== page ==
Monday, July 25, 2011

Irish-Vatican and UK-News Corp. events explore similar themes: representative governments do battle with the behind-the-scene power brokers

It is not hard to see the similarities between two ongoing scandals: the Catholic Church child abuse scandal in Ireland, and the U.K. phone hacking scandal.

In both case, powerful, behind-the-scene players are seen as power brokers, with the upfront politicians often placating the powerful players who promote them.

In the U.K., that player, of course, is Rupert Murdoch's News Corp. It's U.K. division, News International owns important newspapers in The Times, The Sun, and until recently, the News of the World. It is also a partial owner of BSkyB, the biggest British pay TV provider.

Prime Ministers from both the Conservative and Labour parties have courted the support of News International, and Rupert Murdoch himself has been seen at 10 Downing Street, and David Cameron, then out of power, got into a bit of trouble for accepting a flight to visit Murdoch in Greece back in 2008.

As the phone scandal erupted Cameron found himself in the middle of things: not only did he employ a former News of the World editor to be his communications director, but his party was seen as supporting News International's efforts to take over the rest of BSkyB. This has presented an opening for Ed Miliband, leader of Labour who has surprised many with his strong denunciations of both the Tories (no surprise) and News Corp.

What happened in Ireland last week has almost gone unnoticed here in the U.S. Enda Kenny, Ireland's Taoiseach (Prime Minister), and leader of the Fine Gael party, gave a speech which directly accused the Vatican of frustrating attempts to investigate cases of child abuse. In a country that is strongly Catholic, the speech was a sharp rebuke of the Church, and a clear sign that Kenny would not act in fear of the Vatican.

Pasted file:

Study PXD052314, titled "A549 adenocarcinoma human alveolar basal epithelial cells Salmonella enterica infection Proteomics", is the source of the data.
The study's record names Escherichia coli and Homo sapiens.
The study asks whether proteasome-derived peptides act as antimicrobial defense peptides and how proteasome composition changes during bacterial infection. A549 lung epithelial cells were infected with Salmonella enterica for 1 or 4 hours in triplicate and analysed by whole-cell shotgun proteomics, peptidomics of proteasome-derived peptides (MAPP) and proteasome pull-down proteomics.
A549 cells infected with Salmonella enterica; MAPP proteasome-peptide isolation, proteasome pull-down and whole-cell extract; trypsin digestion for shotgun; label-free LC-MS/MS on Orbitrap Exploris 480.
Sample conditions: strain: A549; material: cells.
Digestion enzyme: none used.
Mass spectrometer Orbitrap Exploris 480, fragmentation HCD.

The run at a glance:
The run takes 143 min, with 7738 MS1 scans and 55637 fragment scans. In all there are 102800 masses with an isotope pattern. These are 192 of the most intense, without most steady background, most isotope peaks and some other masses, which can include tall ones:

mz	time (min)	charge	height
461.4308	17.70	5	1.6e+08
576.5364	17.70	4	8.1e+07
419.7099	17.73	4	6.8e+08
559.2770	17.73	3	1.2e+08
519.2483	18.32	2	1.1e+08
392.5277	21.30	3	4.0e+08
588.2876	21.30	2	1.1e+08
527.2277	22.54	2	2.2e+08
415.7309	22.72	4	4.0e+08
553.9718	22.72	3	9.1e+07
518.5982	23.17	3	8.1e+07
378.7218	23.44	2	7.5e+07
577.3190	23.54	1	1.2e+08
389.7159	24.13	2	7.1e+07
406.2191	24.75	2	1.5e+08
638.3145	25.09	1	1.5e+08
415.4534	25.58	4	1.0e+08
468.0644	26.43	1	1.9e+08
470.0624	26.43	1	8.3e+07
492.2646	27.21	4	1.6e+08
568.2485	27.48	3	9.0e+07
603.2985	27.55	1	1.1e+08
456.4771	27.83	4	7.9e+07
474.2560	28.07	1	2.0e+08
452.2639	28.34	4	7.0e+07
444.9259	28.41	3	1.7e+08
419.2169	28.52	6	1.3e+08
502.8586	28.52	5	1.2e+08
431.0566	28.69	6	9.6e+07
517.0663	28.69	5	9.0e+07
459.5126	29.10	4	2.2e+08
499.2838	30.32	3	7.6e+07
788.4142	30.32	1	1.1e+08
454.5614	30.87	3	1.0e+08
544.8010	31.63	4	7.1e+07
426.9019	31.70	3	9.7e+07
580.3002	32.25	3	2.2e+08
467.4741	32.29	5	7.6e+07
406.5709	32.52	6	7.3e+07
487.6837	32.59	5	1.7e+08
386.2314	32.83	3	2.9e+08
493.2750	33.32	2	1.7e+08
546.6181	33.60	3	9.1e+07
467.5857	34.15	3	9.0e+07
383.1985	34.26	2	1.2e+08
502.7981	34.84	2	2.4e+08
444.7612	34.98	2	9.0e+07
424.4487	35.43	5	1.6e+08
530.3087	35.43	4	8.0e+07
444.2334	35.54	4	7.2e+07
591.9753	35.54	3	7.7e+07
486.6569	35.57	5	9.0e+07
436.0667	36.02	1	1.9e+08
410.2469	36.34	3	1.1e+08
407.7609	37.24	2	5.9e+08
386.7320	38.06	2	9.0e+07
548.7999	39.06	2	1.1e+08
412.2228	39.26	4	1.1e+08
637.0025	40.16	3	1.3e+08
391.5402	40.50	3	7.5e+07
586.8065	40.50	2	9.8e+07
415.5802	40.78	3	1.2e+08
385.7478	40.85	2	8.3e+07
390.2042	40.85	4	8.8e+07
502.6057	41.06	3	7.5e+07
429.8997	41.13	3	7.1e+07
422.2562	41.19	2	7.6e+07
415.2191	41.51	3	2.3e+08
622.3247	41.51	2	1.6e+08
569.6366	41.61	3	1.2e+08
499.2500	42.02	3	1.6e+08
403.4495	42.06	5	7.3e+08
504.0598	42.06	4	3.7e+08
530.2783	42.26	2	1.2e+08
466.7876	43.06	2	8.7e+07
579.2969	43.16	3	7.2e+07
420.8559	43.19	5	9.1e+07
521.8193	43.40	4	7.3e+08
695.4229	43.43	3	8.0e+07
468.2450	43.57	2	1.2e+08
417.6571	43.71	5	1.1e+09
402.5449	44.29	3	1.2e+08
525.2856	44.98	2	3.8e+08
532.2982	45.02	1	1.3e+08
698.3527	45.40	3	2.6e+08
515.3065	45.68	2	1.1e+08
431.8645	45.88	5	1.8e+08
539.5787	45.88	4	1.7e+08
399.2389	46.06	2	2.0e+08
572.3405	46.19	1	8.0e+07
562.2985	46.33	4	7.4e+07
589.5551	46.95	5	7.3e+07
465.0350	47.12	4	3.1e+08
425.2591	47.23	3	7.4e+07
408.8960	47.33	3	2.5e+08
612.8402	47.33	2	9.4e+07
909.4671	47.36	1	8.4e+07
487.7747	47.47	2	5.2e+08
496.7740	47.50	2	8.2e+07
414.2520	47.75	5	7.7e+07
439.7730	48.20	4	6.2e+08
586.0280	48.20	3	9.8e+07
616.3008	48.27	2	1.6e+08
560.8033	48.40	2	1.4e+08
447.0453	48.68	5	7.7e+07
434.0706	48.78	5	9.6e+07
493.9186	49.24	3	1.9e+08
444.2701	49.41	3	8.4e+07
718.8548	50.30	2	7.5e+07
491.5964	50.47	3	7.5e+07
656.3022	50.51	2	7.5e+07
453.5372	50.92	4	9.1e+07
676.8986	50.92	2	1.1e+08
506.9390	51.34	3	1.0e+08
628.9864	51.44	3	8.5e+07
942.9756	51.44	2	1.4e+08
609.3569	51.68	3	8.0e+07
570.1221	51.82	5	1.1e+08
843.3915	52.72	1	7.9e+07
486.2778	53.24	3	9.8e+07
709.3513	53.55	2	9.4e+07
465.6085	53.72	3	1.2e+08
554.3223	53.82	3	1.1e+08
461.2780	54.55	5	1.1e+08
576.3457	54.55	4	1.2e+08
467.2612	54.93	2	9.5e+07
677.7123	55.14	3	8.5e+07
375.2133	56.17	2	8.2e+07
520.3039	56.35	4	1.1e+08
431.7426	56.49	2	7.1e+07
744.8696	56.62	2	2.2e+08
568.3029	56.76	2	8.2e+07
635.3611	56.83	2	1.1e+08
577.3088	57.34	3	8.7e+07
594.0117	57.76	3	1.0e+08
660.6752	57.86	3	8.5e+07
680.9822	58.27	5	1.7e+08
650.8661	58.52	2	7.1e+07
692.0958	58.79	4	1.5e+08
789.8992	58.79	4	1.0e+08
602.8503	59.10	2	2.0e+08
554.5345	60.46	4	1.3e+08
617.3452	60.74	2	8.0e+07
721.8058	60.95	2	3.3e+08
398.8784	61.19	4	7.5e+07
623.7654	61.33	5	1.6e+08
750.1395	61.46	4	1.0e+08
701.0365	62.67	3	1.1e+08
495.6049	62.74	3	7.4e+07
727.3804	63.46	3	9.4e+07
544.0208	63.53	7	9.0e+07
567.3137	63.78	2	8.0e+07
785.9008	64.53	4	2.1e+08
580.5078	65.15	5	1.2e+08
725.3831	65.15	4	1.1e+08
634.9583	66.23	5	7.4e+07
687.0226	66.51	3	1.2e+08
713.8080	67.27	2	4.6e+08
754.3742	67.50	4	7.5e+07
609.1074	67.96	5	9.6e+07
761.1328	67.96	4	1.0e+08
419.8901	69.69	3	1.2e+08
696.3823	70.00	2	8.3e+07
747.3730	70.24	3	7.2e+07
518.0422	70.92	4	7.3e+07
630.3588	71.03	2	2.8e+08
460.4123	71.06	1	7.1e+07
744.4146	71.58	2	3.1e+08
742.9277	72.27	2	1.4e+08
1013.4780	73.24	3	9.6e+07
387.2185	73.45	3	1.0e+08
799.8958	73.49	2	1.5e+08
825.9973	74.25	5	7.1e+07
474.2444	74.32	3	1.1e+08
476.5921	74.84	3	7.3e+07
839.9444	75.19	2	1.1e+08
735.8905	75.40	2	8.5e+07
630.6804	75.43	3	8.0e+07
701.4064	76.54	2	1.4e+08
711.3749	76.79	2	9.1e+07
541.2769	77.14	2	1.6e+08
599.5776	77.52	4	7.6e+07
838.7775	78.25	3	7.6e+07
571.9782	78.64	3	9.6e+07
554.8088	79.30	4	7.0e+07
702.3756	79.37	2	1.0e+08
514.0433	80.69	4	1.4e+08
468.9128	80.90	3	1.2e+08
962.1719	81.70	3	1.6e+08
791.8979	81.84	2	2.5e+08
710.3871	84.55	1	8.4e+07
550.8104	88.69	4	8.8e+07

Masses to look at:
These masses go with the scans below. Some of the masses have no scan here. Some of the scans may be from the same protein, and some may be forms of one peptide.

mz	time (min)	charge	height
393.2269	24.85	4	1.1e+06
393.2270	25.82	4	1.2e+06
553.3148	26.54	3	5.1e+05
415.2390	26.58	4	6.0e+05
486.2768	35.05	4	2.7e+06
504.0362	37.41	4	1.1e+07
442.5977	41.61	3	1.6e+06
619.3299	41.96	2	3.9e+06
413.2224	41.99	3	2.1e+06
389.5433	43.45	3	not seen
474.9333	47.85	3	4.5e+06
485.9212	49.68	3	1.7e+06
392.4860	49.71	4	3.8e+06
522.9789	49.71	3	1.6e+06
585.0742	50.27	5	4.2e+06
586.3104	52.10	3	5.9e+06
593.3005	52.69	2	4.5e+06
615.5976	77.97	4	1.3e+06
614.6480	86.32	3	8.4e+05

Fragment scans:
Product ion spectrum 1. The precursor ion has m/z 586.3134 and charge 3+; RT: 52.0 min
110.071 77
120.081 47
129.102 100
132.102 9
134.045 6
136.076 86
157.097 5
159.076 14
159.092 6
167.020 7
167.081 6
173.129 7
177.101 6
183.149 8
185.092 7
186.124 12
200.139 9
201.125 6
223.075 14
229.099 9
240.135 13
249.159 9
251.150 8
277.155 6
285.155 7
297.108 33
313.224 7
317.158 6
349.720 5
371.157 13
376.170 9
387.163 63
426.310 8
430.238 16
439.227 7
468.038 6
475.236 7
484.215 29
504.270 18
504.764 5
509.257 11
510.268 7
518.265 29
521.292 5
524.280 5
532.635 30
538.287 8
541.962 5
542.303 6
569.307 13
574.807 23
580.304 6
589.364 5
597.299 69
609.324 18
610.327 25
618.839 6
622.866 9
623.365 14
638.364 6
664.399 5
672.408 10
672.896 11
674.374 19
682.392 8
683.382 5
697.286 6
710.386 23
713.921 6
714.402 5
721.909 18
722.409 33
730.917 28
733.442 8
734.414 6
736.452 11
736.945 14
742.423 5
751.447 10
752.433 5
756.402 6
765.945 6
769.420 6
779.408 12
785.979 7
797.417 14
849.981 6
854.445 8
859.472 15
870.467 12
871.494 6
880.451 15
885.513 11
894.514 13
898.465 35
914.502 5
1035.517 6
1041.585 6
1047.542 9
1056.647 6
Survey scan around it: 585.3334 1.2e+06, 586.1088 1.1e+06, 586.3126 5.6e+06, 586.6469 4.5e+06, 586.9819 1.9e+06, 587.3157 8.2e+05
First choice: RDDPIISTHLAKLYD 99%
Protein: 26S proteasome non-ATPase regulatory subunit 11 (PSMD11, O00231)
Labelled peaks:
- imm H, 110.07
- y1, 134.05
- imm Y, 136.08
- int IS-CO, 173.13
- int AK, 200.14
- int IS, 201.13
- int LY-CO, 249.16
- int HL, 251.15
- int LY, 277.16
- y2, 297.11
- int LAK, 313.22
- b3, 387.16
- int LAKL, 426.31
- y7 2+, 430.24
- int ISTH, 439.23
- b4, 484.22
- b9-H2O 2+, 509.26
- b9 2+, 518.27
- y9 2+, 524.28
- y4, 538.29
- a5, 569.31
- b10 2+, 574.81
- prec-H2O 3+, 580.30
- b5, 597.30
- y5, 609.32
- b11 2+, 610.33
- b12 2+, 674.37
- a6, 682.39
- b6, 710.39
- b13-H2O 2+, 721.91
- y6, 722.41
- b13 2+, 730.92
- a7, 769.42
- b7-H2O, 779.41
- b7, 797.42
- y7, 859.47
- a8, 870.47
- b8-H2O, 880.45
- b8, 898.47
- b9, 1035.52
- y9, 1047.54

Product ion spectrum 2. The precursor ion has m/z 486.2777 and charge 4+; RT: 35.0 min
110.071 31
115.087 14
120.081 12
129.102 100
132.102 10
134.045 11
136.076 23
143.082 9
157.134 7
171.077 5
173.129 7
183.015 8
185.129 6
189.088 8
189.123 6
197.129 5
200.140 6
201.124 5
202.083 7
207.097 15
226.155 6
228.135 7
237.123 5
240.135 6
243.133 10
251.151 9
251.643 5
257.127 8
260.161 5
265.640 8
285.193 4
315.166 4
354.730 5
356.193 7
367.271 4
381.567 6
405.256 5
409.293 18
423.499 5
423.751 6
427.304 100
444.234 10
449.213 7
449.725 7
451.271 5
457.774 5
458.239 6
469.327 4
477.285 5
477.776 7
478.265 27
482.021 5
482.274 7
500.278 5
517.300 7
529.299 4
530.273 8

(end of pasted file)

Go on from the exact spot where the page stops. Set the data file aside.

The Irish leader's speech was the subject this weekend of Maureen Dowd's New York Times column.

She described Kenny's speech this way: Pulling back the curtain to expose the profane amid the sacred would have been remarkable coming from any leader in one of the many countries scarred by pedophile priests, but from the devoutly Catholic prime minister of a nation whose constitution once enshrined the special position of the church, it was breathtaking.

She, too, saw parallels with the phone hacking scandal, referring to Rupert Murdoch as "the pope of Fleet Street".

This issue here, of course, is the influence media and church leaders have in their ability to present messages to their readers, viewers or followers. When does the words of a politician outweigh the constant drum beat of reporters, news anchors or clergy? Rarely.

So it is news, indeed, when politicians decide to rebel. But one should be cautious here: for every action there will be a reaction and we are seeing it already in the pages of the WSJ, The Australian and Fox News. With the attention of most of the press on the debt ceiling issue, is it likely News Corp. will have to worry about the phone hacking scandal coming to America thanks to the speeches of politicians? I have my doubts.